of America (IOA)
IOA has been bucking a trend in the insurance business. The agency has developed a brokerage platform based on the idea that if you pay successful producers and partner agent/brokers well -- really well -- growth and revenues will follow. The platform, which now supports more than $550 million in premium revenue, encourages its broker-partners by allowing them to buy stock in the privately-held agency and participate in the profits. The company pays brokers 60 percent of the commissions on all new and renewal business. The compensation structure expands the ability of partner brokers and agents to increase their profits when working with IOA. Its most recent development is the creation of IOA National, an alternative to the sale of an agency to a private equity group or another publicly-owned agency. In addition, IOA owns a number of related and unrelated businesses ranging from Environmental Underwriting Solutions to Match Up Promotions LLC. Brokers are intrigued by the opportunity and the platform has created increasing buzz throughout the brokerage community.
Integro Insurance Brokers
With some fanfare six years ago private equity investors, led by insurance legend Bob Clements, created Integro Insurance Brokers, a small agency that targeted large-account brokerage in competition with Marsh and Aon. The company recruited the two top execs from Marsh to start up the operation along with a slew of top- tier brokers from the biggest agencies to staff the operation. But after three years, the new brokerage firm had not yet performed at a level consistent with expectations and its CEO resigned. Former Marsh executive Peter Garvey, then Integro's second in command, became the new CEO and its current president.Integro embarked on an extensive cost-cutting program and narrowed its focus although it still targets large accounts. Since then, the turnaround has been significant with the firm returning to profitability and growing revenues. It has also made a series of small, strategic investments. Last year, founder Clements died although his equity group and son John remain one of Integro's major investors. The coming year offers Integro the ability to build on its more recent success and continue its emphasis on larger accounts with complex risks. Now, six years after its start, the original investment has matured and should be yielding increasingly positive returns.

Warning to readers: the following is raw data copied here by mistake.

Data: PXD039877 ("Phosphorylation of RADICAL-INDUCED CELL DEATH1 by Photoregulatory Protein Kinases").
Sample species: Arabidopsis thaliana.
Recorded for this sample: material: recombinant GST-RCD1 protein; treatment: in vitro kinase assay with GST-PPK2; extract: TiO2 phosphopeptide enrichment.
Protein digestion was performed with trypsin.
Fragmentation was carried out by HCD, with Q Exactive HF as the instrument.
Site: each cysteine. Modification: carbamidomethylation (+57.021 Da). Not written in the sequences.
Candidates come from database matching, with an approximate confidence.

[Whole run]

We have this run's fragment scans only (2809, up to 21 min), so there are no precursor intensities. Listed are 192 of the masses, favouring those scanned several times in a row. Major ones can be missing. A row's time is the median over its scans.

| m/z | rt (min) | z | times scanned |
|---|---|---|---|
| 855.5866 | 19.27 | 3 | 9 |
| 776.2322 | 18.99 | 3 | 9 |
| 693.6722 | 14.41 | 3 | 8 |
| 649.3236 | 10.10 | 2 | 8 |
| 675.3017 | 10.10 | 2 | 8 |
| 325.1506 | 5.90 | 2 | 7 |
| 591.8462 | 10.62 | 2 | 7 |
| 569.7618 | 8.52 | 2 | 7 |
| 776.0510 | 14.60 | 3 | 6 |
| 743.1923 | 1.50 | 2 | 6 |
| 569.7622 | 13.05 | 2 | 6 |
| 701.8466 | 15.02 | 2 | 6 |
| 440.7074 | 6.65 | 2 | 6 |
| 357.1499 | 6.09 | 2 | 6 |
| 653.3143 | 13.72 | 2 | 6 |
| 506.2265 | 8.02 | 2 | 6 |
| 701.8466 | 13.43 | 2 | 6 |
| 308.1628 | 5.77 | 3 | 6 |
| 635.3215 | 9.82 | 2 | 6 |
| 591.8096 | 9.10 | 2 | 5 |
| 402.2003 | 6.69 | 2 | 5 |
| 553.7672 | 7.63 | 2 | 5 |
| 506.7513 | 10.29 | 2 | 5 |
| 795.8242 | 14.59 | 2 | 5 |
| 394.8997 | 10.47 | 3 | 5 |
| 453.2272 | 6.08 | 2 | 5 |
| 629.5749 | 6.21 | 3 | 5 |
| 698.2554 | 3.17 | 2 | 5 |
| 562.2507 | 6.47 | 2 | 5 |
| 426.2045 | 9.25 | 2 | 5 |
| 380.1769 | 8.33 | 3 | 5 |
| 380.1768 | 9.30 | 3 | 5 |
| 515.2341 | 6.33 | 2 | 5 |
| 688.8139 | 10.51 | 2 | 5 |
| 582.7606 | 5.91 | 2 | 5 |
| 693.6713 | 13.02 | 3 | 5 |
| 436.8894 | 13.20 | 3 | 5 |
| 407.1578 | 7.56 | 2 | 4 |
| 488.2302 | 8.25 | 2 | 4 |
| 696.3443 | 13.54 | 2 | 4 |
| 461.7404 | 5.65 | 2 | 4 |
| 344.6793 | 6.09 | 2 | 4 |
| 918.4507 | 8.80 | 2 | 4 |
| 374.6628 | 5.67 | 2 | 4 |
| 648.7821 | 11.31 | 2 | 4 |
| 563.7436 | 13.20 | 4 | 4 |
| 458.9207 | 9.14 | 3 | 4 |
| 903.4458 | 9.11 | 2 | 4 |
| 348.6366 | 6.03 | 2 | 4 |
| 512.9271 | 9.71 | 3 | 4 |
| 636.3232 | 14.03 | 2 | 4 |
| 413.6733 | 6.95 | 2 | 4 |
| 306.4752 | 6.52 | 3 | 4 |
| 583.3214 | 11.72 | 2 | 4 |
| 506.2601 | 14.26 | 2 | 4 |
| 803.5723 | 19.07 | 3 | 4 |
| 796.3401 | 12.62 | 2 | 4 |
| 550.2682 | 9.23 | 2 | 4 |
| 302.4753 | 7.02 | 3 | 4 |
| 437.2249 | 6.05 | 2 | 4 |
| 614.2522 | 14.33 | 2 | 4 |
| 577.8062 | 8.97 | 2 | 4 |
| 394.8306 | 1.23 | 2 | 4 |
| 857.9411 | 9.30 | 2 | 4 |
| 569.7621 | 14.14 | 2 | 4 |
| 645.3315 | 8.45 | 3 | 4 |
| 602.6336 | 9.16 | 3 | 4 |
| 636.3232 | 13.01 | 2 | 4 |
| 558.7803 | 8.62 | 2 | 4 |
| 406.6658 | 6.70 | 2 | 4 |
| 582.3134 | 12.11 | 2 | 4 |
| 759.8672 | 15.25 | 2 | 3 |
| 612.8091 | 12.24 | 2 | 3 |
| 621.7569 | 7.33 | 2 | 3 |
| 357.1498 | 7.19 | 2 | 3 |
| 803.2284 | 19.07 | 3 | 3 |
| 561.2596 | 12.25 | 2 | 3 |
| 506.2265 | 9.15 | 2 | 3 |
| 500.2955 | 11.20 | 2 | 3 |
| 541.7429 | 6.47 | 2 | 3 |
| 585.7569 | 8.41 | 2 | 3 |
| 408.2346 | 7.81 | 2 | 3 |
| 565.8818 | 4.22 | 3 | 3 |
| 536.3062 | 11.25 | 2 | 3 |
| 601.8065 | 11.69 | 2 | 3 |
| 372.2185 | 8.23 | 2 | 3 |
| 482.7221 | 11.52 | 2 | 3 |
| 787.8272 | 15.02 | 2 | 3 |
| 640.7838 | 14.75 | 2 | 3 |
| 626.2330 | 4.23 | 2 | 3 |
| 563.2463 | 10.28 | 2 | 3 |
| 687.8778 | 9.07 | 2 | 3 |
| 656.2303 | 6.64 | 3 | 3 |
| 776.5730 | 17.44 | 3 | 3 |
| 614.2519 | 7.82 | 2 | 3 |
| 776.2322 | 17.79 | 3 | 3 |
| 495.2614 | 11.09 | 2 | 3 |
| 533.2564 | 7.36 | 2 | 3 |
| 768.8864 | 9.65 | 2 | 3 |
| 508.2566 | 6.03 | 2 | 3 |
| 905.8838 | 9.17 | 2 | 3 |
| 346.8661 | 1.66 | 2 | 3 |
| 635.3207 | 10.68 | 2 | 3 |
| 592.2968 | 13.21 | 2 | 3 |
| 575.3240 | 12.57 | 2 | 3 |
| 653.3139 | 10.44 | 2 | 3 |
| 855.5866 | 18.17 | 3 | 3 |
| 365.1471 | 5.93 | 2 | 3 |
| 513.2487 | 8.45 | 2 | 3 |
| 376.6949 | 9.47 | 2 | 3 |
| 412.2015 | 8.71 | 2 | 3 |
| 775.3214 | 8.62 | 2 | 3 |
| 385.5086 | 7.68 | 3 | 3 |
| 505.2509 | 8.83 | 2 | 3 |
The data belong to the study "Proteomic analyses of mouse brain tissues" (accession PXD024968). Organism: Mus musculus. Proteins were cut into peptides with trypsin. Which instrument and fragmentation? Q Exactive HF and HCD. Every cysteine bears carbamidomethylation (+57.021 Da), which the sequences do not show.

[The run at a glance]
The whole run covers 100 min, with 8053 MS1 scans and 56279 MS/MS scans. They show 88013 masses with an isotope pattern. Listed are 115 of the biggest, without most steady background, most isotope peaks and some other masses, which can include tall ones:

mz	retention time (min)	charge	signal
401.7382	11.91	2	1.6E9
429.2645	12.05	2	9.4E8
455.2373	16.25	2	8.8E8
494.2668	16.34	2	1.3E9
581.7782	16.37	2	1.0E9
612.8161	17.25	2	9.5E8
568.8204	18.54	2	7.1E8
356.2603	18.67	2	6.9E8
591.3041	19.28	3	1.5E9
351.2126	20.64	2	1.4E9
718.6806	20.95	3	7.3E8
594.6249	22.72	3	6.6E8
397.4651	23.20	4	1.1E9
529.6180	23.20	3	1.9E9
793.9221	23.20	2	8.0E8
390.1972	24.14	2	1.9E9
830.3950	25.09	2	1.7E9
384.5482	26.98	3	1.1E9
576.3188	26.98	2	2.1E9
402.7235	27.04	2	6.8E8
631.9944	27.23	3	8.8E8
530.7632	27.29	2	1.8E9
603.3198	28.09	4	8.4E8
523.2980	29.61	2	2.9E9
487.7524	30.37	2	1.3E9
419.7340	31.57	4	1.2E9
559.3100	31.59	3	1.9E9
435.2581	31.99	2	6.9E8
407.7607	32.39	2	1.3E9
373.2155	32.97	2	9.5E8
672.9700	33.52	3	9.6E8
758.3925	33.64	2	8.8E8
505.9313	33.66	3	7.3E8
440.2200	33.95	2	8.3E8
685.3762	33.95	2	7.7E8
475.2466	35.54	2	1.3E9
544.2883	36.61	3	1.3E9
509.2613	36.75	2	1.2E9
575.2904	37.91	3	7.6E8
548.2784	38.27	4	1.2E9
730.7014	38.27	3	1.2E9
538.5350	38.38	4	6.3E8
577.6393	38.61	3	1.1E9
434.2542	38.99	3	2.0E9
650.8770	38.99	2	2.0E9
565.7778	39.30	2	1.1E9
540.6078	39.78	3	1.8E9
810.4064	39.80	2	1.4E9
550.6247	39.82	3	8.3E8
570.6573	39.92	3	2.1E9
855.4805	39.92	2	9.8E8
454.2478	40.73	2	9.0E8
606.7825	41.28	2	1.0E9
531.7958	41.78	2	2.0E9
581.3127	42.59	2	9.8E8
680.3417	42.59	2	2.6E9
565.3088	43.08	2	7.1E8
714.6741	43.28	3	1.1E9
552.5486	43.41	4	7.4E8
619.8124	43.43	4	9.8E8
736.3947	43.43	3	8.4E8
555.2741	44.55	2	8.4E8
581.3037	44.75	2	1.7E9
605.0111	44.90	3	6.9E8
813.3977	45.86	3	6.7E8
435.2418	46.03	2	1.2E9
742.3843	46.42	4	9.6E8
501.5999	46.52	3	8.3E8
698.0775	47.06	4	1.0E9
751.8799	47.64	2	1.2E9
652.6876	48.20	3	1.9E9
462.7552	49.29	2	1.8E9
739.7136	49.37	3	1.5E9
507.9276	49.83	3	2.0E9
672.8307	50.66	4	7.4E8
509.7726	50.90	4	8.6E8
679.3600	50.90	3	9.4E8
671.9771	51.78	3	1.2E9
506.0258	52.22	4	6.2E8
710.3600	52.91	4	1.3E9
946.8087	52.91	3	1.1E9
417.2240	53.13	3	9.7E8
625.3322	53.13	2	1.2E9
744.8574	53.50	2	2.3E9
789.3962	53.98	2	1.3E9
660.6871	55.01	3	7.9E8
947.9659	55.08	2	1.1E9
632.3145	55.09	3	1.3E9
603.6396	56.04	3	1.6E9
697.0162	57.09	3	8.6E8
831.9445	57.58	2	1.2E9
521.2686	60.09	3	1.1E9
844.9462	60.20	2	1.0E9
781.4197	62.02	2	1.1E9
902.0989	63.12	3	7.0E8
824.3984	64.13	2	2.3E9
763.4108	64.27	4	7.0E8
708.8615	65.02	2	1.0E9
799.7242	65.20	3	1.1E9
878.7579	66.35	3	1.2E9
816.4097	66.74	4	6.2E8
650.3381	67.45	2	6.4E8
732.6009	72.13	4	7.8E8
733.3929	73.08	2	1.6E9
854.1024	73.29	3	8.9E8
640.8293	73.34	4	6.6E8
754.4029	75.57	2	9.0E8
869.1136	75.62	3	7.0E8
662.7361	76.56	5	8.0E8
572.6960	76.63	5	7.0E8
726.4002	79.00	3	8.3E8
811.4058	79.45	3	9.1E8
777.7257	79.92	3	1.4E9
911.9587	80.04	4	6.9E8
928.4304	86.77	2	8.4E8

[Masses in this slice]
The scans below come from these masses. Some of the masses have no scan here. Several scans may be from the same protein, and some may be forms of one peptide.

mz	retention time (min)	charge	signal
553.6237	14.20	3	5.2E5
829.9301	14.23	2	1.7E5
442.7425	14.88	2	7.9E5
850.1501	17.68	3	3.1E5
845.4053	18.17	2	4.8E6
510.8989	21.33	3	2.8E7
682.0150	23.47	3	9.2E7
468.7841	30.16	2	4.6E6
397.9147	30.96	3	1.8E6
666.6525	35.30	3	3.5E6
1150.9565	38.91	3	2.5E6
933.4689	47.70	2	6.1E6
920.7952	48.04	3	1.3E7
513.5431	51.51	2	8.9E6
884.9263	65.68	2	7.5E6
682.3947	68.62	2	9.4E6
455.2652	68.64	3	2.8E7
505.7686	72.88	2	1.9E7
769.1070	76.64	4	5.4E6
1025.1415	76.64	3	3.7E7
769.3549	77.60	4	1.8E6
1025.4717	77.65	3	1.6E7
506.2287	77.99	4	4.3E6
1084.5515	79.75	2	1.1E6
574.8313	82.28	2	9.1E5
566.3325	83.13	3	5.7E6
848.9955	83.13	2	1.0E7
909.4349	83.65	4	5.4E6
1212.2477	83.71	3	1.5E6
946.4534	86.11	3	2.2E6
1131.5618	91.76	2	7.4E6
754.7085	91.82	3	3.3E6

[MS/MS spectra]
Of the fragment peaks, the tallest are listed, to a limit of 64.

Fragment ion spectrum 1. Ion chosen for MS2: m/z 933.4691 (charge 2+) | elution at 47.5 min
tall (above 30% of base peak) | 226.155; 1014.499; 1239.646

Ryan Specialty Group